Friday, April 12, 2019
On the morning of April 26, 1986, the world witnessed the worst nuclear disaster in history: the explosion of a reactor at the Chernobyl Nuclear Power Plant in Soviet Ukraine. Dozens died of radiation poisoning, fallout contaminated half the continent, and thousands fell ill. In his lecture, Serhii Plokhii draws on new sources to lay bare the flaws of the Soviet nuclear industry, tracing the disaster to the authoritarian character of Communist party rule, the regime’s control of scientific information, and its emphasis on economic development over all else. Today, the risk of another Chernobyl, claims Plokhii, looms in the mismanagement of nuclear power in the developing world.
Serhii Plokhii is the Mykhailo Hrushevsky Professor of History and the director of the Ukrainian Research Institute at Harvard University. His research interests include the intellectual, cultural, and international history of Eastern Europe, with an emphasis on Ukraine. A leading authority on the region, he has published extensively in English, Ukrainian and Russian. His books deal with history of religion, origins of national identities, history of the Soviet Union and the Soviet-American rivalry in the Cold War, and won numerous awards, including the Lionel Gelber Prize for the best English-language book on the international relations and the Shevchenko National Prize (Ukraine). He is the author of Yalta: The Price of Peace (2010), The Last Empire: The Final Days of the Soviet Union (2014), The Gates of Europe: A History of Ukraine (2015), and most recently, Chernobyl: The History of a Nuclear Catastrophe (2018).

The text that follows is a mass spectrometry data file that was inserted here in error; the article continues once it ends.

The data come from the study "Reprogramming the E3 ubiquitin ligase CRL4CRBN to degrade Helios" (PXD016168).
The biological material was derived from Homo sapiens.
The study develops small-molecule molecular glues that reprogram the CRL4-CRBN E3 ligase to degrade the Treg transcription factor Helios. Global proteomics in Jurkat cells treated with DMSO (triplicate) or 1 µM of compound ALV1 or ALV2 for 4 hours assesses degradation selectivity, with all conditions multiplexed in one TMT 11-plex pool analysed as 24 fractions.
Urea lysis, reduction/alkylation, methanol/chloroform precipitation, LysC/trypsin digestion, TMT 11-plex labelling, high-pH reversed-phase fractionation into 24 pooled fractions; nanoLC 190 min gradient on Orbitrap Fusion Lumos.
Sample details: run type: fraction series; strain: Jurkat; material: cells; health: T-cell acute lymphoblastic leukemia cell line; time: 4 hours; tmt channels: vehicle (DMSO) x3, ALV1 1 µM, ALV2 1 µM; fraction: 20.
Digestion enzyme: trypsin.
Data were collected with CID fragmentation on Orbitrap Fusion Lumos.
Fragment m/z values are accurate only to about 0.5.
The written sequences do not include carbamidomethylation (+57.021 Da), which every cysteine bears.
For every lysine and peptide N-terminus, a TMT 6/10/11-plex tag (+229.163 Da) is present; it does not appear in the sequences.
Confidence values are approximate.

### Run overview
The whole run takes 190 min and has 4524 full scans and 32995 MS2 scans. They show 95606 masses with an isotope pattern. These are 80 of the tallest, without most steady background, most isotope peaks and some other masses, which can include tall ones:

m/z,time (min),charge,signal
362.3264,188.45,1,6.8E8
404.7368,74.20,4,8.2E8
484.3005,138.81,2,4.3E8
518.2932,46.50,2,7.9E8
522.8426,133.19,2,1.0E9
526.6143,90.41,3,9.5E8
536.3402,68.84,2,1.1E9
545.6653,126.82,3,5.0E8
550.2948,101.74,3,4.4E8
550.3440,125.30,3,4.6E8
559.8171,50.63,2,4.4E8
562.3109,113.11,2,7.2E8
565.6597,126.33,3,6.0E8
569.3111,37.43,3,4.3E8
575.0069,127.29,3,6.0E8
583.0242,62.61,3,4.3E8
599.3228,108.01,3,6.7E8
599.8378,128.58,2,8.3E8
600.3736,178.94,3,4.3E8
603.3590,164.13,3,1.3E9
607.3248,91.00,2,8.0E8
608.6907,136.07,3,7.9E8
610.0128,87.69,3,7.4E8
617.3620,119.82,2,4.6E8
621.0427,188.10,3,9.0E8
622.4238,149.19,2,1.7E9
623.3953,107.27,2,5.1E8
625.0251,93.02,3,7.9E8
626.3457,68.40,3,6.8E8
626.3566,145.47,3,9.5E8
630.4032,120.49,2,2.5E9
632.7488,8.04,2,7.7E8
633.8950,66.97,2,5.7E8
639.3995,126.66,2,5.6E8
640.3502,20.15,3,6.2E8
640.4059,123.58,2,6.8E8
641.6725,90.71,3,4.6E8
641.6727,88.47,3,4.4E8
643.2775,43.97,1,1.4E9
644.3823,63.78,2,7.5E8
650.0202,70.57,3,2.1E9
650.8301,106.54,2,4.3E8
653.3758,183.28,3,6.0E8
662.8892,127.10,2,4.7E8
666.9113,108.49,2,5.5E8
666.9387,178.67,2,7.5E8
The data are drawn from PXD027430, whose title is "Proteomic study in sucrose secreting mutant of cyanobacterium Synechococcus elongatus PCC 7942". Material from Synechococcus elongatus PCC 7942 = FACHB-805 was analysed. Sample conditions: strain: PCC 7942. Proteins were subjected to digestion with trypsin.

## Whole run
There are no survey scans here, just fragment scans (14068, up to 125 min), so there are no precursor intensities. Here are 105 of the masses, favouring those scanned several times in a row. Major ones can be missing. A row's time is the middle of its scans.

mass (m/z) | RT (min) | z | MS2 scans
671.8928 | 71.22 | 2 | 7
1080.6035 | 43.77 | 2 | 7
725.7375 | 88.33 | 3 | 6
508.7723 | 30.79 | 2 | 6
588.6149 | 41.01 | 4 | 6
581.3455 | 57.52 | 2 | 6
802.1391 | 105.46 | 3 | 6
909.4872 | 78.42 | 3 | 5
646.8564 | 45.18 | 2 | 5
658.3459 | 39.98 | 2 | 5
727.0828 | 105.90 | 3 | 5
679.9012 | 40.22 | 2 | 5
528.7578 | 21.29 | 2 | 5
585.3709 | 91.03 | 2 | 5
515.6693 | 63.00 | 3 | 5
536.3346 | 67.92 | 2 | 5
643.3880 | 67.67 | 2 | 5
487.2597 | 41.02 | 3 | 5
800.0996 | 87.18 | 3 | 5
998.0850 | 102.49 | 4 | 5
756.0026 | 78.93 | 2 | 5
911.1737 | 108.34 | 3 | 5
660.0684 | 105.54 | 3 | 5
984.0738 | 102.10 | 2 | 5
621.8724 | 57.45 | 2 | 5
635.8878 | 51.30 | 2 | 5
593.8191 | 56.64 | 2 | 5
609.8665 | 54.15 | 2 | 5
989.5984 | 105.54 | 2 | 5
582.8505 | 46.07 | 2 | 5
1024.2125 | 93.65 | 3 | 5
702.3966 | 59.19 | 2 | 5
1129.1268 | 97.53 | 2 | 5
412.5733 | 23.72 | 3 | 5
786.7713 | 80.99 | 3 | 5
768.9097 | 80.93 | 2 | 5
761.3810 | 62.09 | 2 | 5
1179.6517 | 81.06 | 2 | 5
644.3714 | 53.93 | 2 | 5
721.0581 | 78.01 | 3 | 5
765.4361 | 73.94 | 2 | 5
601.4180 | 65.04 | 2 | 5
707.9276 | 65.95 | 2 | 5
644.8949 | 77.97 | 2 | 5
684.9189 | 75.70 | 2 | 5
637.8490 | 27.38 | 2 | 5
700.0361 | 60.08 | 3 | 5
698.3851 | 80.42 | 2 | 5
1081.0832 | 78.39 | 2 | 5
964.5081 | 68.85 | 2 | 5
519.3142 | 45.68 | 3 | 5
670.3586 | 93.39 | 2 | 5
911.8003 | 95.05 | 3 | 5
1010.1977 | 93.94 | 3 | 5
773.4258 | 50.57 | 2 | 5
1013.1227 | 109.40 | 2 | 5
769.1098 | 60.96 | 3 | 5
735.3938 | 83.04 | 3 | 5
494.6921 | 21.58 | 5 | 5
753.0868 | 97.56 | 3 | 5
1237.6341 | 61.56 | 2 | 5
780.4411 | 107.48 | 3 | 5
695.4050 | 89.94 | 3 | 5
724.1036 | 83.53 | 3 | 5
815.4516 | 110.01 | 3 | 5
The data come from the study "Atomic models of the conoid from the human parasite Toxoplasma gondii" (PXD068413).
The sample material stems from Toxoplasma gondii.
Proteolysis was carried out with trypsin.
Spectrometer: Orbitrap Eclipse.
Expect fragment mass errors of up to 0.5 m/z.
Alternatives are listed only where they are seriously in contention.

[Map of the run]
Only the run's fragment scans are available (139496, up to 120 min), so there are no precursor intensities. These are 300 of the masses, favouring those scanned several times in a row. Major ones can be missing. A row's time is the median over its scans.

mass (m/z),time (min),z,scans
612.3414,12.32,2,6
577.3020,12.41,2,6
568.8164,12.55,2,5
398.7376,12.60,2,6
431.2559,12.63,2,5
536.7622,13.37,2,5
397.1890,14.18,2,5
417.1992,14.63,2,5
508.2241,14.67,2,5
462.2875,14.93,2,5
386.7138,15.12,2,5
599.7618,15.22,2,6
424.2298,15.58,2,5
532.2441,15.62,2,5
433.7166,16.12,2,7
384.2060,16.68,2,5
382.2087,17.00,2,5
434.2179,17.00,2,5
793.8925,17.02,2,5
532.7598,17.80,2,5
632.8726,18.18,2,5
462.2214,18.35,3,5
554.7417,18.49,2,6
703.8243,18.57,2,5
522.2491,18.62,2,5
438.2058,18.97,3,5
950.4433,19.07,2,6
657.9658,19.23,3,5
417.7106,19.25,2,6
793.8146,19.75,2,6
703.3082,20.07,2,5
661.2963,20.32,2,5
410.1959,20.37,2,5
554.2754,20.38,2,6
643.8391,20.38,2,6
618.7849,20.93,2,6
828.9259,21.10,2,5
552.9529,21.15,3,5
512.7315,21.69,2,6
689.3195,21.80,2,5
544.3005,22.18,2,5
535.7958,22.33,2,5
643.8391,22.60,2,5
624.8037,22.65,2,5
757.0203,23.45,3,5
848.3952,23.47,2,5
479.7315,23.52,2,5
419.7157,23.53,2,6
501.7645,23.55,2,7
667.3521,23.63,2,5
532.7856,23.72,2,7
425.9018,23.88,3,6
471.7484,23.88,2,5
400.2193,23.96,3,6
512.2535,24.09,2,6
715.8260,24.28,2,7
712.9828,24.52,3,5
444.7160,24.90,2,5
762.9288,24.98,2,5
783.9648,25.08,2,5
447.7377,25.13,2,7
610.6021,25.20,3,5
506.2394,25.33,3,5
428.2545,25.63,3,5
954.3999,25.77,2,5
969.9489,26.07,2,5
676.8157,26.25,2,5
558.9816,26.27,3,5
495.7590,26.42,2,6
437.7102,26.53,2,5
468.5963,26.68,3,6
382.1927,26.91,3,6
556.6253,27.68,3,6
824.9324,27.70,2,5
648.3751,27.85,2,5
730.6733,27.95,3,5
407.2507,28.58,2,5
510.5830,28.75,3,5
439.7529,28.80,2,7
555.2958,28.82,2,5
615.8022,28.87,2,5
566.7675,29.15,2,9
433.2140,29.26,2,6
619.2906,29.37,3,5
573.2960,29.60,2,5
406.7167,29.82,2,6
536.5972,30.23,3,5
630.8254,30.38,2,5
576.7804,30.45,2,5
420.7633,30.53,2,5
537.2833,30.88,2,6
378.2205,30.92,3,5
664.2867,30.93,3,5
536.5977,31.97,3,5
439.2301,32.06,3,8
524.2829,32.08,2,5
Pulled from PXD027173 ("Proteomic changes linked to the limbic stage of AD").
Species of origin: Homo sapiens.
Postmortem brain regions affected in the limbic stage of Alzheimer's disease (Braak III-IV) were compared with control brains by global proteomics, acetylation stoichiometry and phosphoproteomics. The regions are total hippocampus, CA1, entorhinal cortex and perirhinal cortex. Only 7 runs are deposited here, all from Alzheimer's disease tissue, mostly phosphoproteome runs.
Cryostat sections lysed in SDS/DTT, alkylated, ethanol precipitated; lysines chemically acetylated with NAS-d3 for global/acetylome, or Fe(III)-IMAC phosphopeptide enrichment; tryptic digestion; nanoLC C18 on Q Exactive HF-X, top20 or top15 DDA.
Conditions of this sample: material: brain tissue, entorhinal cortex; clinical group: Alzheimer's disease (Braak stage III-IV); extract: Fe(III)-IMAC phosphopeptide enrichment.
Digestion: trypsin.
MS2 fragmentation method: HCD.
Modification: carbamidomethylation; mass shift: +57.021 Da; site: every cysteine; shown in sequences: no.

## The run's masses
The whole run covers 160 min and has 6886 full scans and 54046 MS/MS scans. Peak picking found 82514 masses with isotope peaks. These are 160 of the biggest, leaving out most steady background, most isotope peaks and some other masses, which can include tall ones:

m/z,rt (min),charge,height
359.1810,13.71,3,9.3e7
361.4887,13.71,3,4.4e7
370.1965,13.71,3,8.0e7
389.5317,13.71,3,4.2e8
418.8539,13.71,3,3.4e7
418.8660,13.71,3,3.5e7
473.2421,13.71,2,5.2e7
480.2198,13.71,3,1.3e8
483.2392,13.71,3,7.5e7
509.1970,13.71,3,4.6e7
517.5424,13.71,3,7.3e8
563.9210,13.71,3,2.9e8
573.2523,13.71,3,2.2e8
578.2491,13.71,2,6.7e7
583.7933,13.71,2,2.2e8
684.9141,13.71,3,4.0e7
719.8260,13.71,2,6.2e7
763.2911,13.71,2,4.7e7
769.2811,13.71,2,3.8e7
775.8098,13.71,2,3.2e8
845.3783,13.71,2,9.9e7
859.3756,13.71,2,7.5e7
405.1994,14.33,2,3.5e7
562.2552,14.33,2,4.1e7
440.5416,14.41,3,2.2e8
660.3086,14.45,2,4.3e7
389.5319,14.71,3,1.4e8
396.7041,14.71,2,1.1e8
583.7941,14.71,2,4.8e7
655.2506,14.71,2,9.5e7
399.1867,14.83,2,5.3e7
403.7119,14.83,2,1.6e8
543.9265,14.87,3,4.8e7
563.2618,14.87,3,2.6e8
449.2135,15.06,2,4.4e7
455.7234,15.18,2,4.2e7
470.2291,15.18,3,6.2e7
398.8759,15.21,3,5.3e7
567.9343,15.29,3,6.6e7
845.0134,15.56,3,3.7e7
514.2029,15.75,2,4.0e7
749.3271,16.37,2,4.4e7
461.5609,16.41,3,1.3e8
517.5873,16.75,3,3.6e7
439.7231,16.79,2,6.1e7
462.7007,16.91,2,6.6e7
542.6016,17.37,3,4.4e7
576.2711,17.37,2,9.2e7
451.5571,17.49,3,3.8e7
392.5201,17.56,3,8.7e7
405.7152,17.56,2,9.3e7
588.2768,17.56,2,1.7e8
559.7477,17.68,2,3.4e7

Serhii Plokhii’s books will be available for purchase at Alaska World Affair Council’s programs and events and office. Contact firstname.lastname@example.org with questions.
“An exemplary account of Europe’s least-known large country… leavened by aphorism and anecdote.” —Wall Street Journal
Award-winning historian Serhii Plokhy presents the authoritative history of Ukraine and its people from the time of Herodotus to the present crisis with Russia. As Ukraine once again finds itself at the center of global attention, The Gates of Europe provides unique insight into the origins of the most dangerous international crisis since the end of the Cold War.
In the fall of 1961, KGB assassin Bogdan Stashinsky defected to West Germany. After spilling his secrets to the CIA, Stashinsky was put on trial in what would be the most publicized assassination case of the entire Cold War. The publicity stirred up by the Stashinsky case forced the KGB to change its modus operandi abroad and helped end the career of Aleksandr Shelepin, one of the most ambitious and dangerous Soviet leaders. Stashinsky’s testimony, implicating the Kremlin rulers in political assassinations carried out abroad, shook the world of international politics. Stashinsky’s story would inspire films, plays, and books—including Ian Fleming’s last James Bond novel, The Man with the Golden Gun.
A thrilling tale of Soviet spy craft, complete with exploding parcels, elaborately staged coverups, double agents, and double crosses, The Man with the Poison Gun offers unparalleled insight into the shadowy world of Cold War espionage.